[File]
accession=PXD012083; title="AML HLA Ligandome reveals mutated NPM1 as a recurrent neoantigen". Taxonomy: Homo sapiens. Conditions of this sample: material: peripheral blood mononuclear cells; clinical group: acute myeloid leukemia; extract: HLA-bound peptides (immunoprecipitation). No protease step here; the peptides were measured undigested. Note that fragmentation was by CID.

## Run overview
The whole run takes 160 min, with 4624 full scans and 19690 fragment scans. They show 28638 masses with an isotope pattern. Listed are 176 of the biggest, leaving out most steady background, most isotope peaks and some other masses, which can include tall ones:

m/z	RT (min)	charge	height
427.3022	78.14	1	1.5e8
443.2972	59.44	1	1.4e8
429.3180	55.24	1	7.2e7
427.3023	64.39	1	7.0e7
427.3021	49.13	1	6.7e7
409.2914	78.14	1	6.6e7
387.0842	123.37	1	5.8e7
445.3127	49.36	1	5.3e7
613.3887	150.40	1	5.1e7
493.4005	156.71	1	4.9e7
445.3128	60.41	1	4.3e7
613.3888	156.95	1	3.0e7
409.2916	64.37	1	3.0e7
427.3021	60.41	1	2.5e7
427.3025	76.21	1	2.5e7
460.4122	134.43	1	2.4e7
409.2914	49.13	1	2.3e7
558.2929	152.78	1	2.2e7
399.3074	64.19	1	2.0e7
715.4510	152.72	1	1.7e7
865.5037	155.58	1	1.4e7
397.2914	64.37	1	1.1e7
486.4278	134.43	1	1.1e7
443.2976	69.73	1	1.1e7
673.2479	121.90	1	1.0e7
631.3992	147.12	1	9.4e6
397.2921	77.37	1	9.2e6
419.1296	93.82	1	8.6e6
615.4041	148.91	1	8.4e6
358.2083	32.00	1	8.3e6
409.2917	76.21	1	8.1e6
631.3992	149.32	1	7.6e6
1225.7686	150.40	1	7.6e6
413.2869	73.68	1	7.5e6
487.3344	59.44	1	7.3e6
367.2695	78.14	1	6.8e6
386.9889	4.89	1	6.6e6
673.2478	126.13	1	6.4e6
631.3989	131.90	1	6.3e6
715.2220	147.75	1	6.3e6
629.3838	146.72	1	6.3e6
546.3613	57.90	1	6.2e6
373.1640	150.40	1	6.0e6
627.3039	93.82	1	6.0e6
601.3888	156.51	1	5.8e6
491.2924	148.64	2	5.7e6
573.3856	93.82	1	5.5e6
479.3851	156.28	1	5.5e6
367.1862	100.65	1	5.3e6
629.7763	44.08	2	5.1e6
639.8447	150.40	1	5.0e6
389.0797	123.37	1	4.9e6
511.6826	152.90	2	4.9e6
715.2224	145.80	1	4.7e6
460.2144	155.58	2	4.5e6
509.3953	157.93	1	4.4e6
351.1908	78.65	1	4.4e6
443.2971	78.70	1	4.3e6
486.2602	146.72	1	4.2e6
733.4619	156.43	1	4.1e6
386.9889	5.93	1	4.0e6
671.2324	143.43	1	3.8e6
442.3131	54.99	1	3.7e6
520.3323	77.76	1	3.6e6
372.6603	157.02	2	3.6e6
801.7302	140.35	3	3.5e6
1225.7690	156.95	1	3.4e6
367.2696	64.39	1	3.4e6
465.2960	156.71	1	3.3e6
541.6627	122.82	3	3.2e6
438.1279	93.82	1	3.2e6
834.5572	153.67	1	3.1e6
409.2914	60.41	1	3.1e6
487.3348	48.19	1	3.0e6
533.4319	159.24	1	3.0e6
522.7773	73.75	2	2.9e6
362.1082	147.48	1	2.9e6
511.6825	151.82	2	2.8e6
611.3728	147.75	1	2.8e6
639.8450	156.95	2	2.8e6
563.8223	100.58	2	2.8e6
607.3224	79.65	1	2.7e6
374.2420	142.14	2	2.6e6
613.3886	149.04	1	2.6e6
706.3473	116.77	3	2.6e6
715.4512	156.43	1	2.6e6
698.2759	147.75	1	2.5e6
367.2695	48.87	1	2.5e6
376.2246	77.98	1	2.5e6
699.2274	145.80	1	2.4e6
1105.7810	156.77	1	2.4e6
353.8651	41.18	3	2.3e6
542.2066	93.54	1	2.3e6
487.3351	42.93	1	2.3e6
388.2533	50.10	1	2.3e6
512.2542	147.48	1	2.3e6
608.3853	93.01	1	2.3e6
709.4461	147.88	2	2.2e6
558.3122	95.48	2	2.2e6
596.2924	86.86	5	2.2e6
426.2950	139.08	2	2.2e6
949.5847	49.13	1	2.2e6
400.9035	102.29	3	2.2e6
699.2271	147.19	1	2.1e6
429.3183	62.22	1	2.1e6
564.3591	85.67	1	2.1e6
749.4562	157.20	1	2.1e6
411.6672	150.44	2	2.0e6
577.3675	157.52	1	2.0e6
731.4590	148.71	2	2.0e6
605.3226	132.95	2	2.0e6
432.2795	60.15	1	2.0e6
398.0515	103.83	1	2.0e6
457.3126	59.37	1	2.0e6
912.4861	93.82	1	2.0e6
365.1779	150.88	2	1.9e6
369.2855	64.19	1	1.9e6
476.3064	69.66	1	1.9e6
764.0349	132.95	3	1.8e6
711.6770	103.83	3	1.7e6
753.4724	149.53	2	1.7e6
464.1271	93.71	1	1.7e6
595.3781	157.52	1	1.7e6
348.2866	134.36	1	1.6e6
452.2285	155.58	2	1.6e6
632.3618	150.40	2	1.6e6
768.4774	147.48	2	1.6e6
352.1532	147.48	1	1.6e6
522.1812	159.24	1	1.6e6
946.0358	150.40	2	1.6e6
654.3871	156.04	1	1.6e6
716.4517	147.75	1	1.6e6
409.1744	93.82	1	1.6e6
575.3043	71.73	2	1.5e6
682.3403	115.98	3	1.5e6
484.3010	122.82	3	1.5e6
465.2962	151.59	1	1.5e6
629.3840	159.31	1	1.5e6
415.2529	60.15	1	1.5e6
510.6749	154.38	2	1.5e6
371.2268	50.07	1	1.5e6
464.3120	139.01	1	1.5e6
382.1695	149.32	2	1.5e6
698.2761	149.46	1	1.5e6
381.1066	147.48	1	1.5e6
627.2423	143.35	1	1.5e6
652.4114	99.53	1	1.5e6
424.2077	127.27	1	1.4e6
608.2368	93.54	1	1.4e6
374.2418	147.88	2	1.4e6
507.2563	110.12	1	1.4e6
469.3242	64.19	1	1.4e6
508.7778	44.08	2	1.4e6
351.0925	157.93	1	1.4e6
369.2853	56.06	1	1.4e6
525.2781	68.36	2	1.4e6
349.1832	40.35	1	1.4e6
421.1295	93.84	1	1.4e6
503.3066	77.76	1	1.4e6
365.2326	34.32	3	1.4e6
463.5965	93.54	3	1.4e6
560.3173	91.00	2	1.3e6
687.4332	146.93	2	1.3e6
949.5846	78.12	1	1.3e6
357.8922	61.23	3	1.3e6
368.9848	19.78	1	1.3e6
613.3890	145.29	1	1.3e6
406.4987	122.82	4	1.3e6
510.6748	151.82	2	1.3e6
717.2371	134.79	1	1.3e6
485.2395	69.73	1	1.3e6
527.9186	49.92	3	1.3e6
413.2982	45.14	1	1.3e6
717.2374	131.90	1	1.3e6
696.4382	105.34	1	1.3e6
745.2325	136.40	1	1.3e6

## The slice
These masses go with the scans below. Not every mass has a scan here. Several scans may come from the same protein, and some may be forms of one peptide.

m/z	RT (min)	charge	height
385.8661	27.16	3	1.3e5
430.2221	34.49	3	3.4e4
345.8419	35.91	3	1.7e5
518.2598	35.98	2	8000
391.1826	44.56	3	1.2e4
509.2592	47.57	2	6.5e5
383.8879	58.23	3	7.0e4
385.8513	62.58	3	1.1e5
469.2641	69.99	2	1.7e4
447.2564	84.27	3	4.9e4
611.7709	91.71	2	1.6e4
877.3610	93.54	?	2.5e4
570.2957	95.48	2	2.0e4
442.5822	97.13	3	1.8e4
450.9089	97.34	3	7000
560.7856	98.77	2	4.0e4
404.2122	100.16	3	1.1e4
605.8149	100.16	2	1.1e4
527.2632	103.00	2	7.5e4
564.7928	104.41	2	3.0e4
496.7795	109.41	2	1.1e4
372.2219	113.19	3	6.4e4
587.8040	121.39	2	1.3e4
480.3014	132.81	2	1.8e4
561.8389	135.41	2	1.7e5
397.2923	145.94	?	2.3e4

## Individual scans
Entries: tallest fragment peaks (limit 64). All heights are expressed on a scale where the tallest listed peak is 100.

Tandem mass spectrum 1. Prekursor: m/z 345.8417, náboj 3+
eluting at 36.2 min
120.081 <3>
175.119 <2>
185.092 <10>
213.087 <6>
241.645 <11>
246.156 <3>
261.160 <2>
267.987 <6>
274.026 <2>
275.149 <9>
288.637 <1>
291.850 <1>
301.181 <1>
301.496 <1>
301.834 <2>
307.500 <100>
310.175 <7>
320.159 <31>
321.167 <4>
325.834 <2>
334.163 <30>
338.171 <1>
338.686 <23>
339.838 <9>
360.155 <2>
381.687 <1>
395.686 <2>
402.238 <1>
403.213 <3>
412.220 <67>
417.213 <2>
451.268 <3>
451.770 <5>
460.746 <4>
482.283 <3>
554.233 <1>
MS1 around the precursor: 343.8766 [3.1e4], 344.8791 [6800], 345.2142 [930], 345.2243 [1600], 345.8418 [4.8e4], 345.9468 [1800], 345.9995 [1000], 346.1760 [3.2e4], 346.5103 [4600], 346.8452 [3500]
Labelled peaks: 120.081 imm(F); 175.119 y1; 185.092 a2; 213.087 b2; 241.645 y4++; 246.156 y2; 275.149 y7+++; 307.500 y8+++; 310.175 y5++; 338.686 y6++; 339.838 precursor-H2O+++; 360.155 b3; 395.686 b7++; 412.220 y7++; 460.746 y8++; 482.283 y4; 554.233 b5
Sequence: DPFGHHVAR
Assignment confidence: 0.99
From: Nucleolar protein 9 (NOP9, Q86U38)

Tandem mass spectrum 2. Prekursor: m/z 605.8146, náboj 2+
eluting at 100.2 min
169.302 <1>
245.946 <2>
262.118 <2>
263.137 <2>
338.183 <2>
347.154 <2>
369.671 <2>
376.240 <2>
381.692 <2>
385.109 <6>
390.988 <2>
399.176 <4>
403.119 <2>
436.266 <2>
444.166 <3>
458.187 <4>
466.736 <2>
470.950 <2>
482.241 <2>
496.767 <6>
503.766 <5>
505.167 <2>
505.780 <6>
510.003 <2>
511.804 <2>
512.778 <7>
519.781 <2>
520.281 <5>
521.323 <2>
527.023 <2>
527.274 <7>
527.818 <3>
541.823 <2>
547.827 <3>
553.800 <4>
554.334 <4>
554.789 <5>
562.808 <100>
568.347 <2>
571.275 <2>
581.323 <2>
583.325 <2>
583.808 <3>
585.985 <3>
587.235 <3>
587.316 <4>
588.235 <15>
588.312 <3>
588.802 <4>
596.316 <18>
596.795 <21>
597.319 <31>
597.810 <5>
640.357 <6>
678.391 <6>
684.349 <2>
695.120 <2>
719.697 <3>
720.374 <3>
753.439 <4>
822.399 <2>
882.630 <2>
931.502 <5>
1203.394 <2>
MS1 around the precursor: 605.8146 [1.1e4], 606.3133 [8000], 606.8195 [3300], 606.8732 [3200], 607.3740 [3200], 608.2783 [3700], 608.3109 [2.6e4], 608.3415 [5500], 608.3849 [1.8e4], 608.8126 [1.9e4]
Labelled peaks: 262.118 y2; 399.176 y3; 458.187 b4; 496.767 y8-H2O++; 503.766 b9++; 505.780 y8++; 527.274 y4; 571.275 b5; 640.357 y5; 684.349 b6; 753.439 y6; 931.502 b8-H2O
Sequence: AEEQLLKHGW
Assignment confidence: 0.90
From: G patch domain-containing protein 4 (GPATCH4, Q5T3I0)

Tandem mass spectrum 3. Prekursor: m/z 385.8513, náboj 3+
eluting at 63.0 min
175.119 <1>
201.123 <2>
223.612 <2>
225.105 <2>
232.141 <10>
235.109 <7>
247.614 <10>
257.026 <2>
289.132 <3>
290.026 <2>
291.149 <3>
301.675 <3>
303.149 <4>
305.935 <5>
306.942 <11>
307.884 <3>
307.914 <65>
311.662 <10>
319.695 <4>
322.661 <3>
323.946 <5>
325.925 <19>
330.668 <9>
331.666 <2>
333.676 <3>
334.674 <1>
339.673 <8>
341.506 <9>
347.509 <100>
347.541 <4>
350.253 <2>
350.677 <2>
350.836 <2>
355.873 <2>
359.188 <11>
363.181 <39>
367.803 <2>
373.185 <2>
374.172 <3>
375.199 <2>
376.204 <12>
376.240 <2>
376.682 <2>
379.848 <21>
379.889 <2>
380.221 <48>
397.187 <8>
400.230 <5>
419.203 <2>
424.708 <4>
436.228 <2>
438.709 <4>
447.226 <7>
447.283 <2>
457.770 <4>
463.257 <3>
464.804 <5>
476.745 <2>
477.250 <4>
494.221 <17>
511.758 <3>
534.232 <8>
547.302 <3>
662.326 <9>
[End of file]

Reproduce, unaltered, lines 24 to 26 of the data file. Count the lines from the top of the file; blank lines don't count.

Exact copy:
715.4510	152.72	1	1.7e7
865.5037	155.58	1	1.4e7
397.2914	64.37	1	1.1e7